Press "Enter" to skip to content

Is a nativar still a native?

Sue Keys, my friend at the Gazette-Journal, texted me last week with a gardening question: “Is a native cultivar still a native? Am looking at ‘Sunny Boulevard’ St. John’s Wort for the GJ beds.” Besides working very hard to make sure columns like mine don’t contain too many typos or grammatical errors, another of Sue’s gigs is trying to keep the garden beds that border the newspaper building looking spiffy.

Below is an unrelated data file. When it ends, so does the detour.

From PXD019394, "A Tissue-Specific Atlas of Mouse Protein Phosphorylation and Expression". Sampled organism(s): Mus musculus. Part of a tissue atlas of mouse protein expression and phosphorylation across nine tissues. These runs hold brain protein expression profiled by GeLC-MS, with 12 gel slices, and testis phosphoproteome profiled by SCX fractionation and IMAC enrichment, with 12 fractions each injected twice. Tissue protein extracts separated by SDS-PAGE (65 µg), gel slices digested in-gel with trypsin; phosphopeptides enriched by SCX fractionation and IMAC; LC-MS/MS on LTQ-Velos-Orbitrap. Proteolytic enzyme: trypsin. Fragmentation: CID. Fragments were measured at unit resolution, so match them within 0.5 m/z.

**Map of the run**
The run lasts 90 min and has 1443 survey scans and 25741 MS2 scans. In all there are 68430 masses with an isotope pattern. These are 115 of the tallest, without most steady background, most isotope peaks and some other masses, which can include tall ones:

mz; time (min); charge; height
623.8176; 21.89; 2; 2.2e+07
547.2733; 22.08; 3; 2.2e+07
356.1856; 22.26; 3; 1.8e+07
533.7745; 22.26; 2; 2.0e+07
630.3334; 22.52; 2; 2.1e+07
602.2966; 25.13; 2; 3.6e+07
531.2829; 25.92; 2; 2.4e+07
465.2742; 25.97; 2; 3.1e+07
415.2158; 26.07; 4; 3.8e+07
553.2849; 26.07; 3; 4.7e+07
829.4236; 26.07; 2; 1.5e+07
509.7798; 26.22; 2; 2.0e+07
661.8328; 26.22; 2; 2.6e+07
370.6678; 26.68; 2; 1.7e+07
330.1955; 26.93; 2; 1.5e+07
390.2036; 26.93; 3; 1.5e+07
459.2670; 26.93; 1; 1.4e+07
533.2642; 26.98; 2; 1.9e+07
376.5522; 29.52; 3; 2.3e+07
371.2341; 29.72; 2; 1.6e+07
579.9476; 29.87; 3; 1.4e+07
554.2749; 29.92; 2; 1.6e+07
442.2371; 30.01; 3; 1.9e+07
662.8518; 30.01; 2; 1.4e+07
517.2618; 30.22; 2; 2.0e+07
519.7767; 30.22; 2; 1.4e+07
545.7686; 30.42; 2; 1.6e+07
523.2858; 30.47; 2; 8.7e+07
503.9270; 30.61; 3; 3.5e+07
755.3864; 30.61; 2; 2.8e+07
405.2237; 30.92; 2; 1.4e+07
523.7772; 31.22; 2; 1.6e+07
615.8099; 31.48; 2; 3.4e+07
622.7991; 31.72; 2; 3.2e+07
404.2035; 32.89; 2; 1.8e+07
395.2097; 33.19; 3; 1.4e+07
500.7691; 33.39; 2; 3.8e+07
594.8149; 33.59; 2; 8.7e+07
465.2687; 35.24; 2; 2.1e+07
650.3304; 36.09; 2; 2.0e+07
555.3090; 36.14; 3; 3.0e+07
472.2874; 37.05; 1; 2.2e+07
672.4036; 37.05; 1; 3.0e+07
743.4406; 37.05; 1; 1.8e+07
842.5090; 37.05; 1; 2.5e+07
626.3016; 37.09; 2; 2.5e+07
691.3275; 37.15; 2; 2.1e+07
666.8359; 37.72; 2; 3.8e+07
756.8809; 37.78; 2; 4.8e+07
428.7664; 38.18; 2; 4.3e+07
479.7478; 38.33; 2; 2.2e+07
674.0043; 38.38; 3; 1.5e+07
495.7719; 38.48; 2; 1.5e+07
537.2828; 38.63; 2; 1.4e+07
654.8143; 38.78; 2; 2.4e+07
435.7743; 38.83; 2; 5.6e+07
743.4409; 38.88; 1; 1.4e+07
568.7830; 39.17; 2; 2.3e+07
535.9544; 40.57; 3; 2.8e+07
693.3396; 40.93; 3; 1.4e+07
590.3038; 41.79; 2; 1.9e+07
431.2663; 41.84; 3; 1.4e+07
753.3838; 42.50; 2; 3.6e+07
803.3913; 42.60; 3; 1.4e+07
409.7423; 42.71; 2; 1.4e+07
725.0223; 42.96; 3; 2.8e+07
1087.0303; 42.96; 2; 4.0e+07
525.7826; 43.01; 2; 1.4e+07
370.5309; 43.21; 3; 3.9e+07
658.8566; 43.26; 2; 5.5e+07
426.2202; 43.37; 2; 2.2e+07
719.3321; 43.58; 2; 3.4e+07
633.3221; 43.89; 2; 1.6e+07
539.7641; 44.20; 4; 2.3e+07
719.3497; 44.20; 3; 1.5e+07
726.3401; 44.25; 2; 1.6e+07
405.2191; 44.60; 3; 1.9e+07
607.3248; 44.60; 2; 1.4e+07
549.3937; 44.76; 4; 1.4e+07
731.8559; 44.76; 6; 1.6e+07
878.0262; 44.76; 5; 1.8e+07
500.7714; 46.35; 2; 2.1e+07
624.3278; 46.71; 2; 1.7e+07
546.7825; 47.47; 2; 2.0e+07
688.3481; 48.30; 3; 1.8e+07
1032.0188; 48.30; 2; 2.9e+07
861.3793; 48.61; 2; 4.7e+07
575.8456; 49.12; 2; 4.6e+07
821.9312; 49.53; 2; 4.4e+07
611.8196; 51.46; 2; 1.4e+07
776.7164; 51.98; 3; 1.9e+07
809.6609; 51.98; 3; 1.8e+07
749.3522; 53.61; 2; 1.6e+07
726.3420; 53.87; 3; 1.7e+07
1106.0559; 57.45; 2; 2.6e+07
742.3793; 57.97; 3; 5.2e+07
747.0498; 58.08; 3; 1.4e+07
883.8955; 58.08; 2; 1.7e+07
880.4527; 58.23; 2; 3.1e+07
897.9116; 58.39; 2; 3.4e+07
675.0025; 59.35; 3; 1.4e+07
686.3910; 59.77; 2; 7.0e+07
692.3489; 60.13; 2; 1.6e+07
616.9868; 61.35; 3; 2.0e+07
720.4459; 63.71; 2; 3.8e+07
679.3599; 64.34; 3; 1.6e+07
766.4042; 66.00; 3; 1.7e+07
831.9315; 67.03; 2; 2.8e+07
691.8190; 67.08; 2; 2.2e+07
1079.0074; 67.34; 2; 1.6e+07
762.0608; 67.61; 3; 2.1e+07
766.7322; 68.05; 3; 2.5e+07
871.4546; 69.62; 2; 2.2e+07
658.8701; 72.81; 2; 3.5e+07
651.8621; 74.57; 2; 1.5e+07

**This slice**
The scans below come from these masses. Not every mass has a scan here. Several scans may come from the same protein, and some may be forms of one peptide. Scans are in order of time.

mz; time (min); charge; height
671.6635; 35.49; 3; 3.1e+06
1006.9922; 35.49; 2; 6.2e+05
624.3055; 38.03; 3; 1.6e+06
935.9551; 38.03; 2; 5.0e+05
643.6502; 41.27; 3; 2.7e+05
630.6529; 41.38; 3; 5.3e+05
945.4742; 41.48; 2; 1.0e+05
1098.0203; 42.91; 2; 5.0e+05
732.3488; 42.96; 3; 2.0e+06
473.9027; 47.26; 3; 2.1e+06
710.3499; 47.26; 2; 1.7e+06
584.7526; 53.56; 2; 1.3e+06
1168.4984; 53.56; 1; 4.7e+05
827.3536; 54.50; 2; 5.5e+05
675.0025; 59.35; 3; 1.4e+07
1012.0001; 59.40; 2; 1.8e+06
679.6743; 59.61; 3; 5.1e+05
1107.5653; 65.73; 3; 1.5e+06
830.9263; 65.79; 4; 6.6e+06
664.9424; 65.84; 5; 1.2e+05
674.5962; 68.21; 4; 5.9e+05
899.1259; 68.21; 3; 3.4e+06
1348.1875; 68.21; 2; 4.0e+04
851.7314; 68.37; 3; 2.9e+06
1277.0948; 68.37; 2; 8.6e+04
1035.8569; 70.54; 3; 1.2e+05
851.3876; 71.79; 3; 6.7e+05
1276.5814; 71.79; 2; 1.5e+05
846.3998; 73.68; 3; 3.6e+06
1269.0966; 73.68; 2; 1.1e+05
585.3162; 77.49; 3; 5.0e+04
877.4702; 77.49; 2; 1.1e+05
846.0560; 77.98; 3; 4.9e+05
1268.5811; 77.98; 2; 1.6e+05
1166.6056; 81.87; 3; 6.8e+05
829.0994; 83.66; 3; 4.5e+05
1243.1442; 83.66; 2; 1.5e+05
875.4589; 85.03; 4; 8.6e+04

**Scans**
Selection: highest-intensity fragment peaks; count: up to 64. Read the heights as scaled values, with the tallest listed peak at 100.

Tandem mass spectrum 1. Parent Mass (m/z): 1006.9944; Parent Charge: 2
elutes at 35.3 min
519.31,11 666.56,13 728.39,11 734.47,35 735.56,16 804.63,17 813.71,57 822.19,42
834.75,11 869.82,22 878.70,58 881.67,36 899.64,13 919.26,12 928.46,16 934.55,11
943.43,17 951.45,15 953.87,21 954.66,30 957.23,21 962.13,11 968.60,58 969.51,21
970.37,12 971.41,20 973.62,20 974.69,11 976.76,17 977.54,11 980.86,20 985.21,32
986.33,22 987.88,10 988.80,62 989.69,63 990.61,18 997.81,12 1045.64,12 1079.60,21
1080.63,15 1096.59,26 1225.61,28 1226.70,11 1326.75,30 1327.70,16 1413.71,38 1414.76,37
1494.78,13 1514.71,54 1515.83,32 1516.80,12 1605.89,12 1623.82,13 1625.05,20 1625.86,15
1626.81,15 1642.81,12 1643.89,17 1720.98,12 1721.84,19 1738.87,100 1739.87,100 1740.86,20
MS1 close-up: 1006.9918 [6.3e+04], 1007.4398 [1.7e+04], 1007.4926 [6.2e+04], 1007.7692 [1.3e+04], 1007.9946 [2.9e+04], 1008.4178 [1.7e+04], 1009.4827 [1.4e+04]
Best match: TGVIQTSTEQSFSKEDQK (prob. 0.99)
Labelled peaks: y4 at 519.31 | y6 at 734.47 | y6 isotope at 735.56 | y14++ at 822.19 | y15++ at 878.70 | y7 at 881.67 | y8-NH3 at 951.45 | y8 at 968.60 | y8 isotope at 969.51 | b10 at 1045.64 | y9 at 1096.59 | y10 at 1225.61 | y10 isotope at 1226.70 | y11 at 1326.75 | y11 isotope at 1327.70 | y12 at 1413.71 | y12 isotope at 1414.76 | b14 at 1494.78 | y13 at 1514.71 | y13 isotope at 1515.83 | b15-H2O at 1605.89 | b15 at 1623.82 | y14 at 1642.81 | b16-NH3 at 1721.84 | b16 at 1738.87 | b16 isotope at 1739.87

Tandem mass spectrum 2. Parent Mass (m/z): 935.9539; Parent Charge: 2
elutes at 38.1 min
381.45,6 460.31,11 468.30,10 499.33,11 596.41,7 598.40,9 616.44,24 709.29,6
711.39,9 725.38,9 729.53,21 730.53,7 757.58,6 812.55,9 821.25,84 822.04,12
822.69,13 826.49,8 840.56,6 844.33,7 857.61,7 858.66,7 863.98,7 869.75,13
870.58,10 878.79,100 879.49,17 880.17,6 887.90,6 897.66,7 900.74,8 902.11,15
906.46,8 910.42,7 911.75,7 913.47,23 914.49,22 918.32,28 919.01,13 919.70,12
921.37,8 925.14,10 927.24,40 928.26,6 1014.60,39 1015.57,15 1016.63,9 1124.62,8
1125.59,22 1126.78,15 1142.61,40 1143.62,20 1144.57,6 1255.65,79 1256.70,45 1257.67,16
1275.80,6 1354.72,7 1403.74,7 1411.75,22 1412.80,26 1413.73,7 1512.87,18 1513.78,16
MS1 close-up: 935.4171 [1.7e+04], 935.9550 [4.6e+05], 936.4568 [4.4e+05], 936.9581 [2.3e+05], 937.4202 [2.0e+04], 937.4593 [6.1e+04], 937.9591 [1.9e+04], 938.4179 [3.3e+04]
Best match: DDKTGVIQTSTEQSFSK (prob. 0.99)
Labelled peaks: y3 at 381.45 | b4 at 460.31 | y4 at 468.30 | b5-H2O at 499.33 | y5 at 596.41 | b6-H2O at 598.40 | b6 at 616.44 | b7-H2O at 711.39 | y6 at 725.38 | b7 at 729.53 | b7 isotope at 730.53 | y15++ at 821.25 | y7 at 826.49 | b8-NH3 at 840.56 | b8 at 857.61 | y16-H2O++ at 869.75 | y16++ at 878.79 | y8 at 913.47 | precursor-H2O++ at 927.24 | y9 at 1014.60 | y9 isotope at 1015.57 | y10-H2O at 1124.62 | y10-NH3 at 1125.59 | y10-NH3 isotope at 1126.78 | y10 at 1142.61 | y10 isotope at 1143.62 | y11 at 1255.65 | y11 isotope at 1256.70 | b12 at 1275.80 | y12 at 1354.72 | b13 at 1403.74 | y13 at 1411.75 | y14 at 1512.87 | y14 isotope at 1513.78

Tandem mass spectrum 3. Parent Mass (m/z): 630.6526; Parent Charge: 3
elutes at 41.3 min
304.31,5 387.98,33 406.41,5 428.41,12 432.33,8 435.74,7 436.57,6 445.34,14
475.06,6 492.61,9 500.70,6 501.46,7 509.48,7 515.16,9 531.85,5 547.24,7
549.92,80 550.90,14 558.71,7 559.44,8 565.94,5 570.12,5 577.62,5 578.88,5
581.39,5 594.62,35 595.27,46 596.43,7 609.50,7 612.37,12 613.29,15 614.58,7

Sue is not the only person currently asking this question. I follow numerous native plant sites online, and this issue frequently arises. There is no easy answer, so the best place to start is at the beginning.

From the early colonial days, explorers introduced new and unusual species of plants from Europe, Asia, and Africa into North America. Many species of trees, shrubs, vines, and flowers thrived in the New World. Some plants reminded settlers of those grown in their gardens across the ocean. Others, like camellia, gardenia, and crape myrtle, gained popularity because the...

To view the rest of this article, you must log in. If you do not have an account with us, please subscribe here.